Contrast refers to the difference between tones, or colors, in various areas of an image. High contrast means that there is a large difference between the darkest areas and lightest areas of the image, and low contrast means there is little difference. The amount of contrast in an image depends on many factors, including, but not limited to: the quality of light on the subject at the time of exposure, the type of camera used, the file format used for capture, and edits in post-processing. Contrast can be affected by many editing processes.

Global Edit

A global edit is any edit that is applied to the entire image, with no ability to control the effect independently in specific areas. In some cases, global edits are appropriate, and in other cases, it would be better to use local edits. The decision between global and local edits comes down to what the desired result is for the image, which is at the photographer’s discretion.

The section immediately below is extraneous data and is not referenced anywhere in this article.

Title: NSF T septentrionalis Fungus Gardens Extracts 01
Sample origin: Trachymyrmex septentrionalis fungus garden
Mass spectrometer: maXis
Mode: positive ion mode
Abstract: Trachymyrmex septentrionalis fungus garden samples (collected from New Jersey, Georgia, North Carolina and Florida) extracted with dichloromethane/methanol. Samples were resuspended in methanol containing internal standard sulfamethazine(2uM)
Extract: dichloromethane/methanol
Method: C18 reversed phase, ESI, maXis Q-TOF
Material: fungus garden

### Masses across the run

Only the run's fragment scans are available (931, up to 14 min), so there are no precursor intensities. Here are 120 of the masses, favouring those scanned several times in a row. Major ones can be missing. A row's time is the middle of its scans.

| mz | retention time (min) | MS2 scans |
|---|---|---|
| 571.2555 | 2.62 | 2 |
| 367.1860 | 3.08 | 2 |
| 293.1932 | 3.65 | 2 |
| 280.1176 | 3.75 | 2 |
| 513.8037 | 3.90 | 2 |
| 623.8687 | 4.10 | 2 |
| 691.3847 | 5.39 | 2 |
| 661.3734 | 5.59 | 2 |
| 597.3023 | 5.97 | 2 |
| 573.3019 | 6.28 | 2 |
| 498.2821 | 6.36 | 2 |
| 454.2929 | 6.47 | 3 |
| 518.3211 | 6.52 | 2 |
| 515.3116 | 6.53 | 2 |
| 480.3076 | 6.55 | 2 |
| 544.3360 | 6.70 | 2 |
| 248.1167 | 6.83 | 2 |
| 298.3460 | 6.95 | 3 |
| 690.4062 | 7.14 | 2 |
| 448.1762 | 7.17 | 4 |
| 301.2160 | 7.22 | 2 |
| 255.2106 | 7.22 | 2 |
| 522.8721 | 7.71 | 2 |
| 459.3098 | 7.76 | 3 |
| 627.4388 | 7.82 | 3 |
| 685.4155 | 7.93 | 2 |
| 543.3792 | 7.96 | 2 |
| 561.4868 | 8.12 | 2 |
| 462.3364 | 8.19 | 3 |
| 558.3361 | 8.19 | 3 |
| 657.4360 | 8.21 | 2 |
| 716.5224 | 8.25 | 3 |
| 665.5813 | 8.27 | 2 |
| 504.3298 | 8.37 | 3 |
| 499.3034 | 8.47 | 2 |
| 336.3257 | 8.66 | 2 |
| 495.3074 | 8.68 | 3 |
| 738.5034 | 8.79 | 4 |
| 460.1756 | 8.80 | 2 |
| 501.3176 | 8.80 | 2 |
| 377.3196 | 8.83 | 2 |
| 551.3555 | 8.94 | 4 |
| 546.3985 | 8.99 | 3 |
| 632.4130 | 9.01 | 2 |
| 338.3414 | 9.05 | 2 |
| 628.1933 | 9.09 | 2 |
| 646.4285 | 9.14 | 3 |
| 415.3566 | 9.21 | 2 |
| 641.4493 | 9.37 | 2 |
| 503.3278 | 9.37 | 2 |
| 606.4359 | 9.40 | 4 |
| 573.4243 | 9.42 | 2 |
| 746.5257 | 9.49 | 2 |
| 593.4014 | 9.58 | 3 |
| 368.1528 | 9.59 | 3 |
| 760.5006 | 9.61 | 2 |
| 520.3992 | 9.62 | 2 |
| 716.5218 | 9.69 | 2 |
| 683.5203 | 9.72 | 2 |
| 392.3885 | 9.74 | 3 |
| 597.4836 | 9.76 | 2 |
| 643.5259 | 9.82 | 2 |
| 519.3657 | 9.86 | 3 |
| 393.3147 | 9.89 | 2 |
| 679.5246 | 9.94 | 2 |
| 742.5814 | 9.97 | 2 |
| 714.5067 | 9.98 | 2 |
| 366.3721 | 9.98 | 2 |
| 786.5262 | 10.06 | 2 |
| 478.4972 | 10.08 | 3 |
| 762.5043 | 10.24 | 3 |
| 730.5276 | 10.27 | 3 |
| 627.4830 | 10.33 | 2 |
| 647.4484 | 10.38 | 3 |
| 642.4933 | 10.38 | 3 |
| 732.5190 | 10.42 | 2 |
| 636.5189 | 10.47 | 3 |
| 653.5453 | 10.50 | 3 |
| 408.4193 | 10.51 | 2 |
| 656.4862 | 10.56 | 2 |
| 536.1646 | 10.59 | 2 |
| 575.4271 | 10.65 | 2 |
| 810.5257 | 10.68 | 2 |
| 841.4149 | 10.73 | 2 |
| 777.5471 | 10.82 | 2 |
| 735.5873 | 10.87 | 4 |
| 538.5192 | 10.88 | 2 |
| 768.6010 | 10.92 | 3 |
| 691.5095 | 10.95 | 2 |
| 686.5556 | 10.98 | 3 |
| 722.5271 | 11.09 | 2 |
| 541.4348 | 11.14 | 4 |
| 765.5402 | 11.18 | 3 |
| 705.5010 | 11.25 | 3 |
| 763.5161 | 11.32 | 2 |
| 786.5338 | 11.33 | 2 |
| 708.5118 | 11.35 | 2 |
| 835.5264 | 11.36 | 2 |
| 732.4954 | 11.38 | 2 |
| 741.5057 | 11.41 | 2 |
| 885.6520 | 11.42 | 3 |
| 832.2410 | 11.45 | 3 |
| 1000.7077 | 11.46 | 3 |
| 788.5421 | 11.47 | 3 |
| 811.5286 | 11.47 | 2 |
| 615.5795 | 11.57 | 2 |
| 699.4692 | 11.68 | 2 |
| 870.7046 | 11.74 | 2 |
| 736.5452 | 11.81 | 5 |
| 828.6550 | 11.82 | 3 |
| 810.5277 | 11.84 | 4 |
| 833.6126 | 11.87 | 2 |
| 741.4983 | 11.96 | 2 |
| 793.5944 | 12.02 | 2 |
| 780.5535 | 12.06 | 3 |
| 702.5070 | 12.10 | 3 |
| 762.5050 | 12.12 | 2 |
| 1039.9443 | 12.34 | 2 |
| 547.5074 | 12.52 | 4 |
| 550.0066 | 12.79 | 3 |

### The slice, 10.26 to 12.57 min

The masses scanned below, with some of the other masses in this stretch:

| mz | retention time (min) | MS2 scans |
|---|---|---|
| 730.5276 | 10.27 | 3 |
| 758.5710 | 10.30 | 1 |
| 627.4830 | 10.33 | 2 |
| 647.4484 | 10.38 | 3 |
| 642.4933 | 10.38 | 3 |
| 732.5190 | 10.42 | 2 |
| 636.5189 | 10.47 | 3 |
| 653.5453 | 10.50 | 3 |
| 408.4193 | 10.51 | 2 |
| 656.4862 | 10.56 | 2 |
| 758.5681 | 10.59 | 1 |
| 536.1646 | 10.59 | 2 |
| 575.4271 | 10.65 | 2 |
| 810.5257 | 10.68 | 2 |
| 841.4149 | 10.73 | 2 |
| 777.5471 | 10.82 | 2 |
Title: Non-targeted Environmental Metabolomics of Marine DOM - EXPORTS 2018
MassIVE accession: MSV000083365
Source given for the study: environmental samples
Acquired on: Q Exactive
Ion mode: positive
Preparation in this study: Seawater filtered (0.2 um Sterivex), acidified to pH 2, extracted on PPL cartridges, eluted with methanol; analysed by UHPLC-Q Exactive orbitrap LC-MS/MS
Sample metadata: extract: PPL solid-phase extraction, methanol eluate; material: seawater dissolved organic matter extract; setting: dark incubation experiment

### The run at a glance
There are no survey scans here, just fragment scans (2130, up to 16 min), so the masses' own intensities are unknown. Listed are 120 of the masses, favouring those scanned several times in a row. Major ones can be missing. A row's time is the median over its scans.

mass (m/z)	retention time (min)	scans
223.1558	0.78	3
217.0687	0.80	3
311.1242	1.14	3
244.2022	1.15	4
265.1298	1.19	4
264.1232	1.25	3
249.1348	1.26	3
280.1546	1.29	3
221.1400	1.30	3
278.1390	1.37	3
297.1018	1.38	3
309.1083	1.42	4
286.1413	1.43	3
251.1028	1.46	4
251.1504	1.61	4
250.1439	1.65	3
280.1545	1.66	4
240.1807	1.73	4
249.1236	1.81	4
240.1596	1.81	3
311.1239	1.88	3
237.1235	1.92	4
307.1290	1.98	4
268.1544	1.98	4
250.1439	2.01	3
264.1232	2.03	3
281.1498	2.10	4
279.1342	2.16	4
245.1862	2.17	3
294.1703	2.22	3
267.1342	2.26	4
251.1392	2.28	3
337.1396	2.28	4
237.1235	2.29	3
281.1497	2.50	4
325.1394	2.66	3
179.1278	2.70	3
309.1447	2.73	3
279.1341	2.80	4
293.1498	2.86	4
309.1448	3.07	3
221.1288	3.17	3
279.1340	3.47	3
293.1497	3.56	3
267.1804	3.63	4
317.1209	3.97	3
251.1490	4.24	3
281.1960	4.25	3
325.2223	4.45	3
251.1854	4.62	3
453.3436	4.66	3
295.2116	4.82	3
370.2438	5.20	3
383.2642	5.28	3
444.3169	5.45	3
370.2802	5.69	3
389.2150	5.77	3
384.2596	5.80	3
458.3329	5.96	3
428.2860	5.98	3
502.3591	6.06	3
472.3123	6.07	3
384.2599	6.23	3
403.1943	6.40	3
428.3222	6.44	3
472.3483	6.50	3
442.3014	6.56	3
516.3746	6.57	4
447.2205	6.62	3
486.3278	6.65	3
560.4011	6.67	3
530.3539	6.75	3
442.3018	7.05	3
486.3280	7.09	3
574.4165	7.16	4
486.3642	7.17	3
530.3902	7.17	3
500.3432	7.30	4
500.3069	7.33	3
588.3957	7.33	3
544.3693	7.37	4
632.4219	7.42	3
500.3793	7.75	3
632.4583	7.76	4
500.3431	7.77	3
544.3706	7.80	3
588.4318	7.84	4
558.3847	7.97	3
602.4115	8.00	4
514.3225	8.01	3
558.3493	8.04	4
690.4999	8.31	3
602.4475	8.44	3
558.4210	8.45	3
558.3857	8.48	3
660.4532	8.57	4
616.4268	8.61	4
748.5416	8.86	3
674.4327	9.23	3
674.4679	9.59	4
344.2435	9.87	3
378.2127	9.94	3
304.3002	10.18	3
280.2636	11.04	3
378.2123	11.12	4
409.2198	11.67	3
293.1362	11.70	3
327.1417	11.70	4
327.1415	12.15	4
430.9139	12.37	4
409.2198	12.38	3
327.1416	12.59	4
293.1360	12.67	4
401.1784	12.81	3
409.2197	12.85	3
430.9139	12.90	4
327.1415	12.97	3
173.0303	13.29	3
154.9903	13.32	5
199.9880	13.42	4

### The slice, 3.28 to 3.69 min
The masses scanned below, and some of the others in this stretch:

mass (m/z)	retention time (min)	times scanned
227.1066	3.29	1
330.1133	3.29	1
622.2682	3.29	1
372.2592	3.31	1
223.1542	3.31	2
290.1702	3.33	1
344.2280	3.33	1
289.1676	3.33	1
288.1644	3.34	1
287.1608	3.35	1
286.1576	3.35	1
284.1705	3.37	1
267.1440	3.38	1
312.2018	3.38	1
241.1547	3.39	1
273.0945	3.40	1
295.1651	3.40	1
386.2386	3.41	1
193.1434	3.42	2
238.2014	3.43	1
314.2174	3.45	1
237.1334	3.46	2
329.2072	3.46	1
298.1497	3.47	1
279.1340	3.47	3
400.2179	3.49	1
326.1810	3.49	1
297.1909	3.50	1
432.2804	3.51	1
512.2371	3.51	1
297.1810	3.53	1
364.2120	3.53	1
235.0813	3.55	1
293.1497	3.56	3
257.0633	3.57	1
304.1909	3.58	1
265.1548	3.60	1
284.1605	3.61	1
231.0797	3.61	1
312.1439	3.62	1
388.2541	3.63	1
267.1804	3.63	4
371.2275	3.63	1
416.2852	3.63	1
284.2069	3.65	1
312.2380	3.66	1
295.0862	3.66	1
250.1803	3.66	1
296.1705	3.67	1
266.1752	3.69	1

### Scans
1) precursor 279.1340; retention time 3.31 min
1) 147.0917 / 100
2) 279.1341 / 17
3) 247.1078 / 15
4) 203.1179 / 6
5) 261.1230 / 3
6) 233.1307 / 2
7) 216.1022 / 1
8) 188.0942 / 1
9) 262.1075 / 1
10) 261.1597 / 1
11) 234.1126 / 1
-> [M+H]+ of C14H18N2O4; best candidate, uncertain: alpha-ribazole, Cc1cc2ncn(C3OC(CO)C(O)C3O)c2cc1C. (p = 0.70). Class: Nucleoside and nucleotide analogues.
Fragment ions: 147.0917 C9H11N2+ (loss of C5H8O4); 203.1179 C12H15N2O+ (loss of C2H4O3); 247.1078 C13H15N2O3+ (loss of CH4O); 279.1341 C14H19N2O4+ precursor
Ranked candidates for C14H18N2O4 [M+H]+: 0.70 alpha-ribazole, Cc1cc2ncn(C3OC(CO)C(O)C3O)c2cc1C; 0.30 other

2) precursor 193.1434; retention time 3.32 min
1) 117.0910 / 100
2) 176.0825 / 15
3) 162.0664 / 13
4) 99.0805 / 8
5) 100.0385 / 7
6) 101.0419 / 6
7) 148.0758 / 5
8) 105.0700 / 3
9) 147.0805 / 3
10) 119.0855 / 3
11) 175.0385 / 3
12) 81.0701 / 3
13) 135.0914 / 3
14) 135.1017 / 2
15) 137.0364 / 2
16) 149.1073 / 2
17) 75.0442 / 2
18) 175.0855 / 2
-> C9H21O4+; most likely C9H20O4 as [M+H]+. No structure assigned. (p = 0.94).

Local Edit

A local edit is any edit that is applied to only a portion of the image, as opposed to the entire image. Local edits give greater creative and technical contral than global edits, although there are times when a global edit is desired or needed. There are various methods to implement local edits, including brushes, selections, masks, and filters.


Sharpening is a process by which the apparent image acutance is increased, creating the appearance of increased sharpness. There are many techniques for sharpening, and the best one to use may vary depending on the type of image, and what it will be used for. Some sharpening processes offer more control than others. As with any editing process, sharpening has the ability to dramatically decrease or destroy image quality, if done improperly.


In a digital image, tone refers to the brightness and darkness (or “values”) of pixels or groups of pixels. By editing tone, the image’s contrast, sharpness, and other attributes can be affected.